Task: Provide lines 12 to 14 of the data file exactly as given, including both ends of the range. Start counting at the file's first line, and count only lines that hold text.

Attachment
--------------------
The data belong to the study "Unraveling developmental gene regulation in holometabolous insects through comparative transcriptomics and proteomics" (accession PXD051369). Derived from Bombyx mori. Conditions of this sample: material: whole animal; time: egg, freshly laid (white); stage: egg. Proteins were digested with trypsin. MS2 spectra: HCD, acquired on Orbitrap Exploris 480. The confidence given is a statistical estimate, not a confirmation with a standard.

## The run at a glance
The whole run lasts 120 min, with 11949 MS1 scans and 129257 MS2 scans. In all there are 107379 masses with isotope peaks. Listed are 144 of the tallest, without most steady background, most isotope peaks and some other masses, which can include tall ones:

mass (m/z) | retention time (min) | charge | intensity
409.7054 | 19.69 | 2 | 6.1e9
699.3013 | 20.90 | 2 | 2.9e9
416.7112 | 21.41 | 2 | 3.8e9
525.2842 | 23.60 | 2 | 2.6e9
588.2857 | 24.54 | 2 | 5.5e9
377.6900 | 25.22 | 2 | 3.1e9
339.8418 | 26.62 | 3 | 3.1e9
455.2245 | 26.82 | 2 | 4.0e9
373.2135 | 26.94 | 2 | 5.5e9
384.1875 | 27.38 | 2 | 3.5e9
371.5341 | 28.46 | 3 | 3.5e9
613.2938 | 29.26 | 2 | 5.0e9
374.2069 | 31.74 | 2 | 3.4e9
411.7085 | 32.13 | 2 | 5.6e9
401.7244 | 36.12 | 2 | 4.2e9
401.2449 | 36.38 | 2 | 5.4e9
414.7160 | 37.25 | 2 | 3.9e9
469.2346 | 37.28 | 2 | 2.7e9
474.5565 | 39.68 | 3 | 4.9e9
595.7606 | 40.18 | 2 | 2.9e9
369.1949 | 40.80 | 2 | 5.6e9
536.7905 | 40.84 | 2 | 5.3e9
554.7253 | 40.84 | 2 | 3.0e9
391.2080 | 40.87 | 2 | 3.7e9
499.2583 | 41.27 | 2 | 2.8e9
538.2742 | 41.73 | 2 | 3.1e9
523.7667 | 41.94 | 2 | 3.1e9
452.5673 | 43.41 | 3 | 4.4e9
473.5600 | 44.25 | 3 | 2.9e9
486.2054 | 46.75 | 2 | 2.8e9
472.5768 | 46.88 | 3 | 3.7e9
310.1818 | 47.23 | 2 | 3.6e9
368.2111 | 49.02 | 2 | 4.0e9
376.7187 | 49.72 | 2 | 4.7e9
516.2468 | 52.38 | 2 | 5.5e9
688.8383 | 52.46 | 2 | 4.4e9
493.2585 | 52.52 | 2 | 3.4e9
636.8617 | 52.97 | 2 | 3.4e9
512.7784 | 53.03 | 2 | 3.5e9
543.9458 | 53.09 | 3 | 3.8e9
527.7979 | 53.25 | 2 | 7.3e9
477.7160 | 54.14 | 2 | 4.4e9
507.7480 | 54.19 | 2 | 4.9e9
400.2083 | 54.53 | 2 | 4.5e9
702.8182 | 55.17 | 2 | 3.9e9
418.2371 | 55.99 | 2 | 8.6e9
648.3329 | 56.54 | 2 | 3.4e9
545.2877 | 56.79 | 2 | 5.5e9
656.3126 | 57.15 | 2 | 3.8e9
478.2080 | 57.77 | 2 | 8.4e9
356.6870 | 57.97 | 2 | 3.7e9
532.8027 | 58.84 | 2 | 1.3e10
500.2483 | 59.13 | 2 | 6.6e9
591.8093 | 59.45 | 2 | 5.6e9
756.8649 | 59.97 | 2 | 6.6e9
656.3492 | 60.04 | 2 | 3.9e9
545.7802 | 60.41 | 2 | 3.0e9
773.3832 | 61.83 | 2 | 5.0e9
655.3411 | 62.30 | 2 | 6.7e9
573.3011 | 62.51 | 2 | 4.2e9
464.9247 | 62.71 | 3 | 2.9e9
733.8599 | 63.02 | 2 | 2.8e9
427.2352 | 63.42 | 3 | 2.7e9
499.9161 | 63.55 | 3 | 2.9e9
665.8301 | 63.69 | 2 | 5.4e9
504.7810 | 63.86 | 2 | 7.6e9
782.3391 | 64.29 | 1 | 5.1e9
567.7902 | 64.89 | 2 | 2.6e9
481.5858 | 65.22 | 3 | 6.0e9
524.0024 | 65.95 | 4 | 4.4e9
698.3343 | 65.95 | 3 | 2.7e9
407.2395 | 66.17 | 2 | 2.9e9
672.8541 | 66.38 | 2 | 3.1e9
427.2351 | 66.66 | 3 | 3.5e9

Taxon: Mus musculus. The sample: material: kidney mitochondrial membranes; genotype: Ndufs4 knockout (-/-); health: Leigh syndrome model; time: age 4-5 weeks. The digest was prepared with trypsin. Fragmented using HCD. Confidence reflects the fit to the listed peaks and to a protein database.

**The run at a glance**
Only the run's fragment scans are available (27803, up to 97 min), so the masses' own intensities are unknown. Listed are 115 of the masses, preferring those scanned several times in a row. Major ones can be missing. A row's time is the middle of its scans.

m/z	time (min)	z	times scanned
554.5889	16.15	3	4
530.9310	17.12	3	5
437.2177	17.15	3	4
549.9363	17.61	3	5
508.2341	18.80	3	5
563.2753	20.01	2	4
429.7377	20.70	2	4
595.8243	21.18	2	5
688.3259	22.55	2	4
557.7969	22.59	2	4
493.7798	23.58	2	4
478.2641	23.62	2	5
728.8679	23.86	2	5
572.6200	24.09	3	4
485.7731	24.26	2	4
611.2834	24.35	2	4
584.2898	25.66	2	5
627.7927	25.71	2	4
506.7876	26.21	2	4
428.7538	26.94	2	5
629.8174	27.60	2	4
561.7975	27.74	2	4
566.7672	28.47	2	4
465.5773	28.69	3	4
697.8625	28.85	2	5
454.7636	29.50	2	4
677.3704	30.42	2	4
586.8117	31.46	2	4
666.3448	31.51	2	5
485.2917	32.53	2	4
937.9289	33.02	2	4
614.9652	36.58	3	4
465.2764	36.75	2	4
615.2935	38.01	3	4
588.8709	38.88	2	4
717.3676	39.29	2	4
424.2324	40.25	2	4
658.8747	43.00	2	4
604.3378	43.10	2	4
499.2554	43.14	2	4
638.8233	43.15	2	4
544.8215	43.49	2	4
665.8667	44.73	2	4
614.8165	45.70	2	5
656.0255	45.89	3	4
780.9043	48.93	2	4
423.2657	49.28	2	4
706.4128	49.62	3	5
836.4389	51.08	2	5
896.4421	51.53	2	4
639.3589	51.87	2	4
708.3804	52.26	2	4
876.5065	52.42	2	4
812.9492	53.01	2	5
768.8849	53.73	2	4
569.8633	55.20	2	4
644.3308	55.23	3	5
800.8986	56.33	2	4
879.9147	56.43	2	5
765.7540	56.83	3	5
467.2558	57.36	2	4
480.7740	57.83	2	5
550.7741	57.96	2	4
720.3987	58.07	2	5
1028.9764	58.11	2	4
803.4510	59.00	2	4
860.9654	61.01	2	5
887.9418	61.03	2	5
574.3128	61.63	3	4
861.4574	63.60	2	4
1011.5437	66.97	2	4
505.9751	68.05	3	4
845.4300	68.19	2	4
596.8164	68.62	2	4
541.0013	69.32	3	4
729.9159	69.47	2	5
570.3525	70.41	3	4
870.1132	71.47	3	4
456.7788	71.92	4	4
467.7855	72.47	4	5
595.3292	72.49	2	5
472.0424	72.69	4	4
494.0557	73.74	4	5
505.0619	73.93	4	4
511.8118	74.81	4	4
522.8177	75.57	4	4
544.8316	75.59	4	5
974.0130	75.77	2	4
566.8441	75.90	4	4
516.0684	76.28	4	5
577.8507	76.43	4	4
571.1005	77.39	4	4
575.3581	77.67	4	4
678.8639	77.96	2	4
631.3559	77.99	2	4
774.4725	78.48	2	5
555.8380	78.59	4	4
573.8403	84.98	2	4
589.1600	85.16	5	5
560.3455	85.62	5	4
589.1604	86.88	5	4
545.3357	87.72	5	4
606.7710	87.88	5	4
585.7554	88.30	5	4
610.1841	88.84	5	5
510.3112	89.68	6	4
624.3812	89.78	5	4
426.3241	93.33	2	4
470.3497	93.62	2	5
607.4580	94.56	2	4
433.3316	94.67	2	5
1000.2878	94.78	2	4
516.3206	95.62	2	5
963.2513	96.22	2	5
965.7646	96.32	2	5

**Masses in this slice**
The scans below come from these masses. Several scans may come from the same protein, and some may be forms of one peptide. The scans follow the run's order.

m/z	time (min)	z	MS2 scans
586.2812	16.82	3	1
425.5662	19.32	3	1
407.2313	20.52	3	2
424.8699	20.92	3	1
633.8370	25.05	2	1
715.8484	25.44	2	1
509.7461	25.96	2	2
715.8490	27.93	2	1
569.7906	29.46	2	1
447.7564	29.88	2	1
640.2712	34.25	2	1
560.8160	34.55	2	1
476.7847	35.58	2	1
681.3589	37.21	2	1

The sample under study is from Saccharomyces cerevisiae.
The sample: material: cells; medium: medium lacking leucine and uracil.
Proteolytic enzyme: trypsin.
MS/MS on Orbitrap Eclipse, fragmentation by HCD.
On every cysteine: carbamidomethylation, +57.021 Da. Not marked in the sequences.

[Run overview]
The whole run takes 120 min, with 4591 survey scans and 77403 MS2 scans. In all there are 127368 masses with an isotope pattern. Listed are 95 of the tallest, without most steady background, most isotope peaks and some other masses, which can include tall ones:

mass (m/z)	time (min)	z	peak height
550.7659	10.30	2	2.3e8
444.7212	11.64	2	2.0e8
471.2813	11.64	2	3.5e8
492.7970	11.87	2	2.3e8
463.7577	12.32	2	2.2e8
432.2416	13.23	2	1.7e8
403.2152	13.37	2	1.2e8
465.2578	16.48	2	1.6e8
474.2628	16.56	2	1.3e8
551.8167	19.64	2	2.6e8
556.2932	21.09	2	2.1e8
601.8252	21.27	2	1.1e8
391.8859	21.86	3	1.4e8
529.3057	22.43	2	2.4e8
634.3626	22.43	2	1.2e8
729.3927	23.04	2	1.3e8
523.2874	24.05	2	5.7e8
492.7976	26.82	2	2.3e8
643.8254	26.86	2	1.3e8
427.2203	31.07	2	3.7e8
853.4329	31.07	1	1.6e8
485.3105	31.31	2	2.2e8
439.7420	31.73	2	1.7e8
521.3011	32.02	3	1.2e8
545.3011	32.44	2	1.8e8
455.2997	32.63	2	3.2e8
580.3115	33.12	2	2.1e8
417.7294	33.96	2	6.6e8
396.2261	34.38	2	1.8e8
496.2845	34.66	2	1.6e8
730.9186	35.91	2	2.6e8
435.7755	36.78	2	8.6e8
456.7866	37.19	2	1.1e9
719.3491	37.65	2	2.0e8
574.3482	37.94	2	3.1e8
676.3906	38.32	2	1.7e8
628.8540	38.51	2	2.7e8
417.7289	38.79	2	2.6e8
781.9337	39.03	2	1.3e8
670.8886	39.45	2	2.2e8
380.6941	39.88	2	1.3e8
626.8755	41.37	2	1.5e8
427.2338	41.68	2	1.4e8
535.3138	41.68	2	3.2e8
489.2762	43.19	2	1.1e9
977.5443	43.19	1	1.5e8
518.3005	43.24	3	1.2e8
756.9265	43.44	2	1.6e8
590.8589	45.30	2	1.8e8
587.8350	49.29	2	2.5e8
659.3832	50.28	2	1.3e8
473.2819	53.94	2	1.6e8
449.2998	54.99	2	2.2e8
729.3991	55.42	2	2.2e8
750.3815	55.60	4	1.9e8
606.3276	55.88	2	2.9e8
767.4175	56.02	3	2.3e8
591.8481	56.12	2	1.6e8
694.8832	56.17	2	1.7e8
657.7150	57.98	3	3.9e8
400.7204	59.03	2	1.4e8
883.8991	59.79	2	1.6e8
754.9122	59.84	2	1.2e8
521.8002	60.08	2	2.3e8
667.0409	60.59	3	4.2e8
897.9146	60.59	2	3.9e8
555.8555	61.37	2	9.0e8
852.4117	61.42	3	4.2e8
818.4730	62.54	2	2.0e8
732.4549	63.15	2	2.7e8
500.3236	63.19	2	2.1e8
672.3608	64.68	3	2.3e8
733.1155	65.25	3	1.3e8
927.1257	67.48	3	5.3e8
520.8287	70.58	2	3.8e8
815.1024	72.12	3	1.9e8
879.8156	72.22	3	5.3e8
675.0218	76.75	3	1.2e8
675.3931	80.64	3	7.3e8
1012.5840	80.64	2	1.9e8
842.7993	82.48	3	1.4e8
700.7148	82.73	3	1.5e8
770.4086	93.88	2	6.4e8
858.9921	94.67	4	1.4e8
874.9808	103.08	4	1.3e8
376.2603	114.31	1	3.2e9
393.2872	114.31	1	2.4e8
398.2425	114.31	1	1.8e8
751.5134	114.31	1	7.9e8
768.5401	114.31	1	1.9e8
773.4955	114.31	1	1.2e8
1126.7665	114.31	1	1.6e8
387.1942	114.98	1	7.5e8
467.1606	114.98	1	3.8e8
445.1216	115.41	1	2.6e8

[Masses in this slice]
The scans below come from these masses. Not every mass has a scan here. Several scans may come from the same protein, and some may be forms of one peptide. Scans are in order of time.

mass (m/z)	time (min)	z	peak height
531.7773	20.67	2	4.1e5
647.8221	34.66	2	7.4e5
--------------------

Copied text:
455.2245 | 26.82 | 2 | 4.0e9
373.2135 | 26.94 | 2 | 5.5e9
384.1875 | 27.38 | 2 | 3.5e9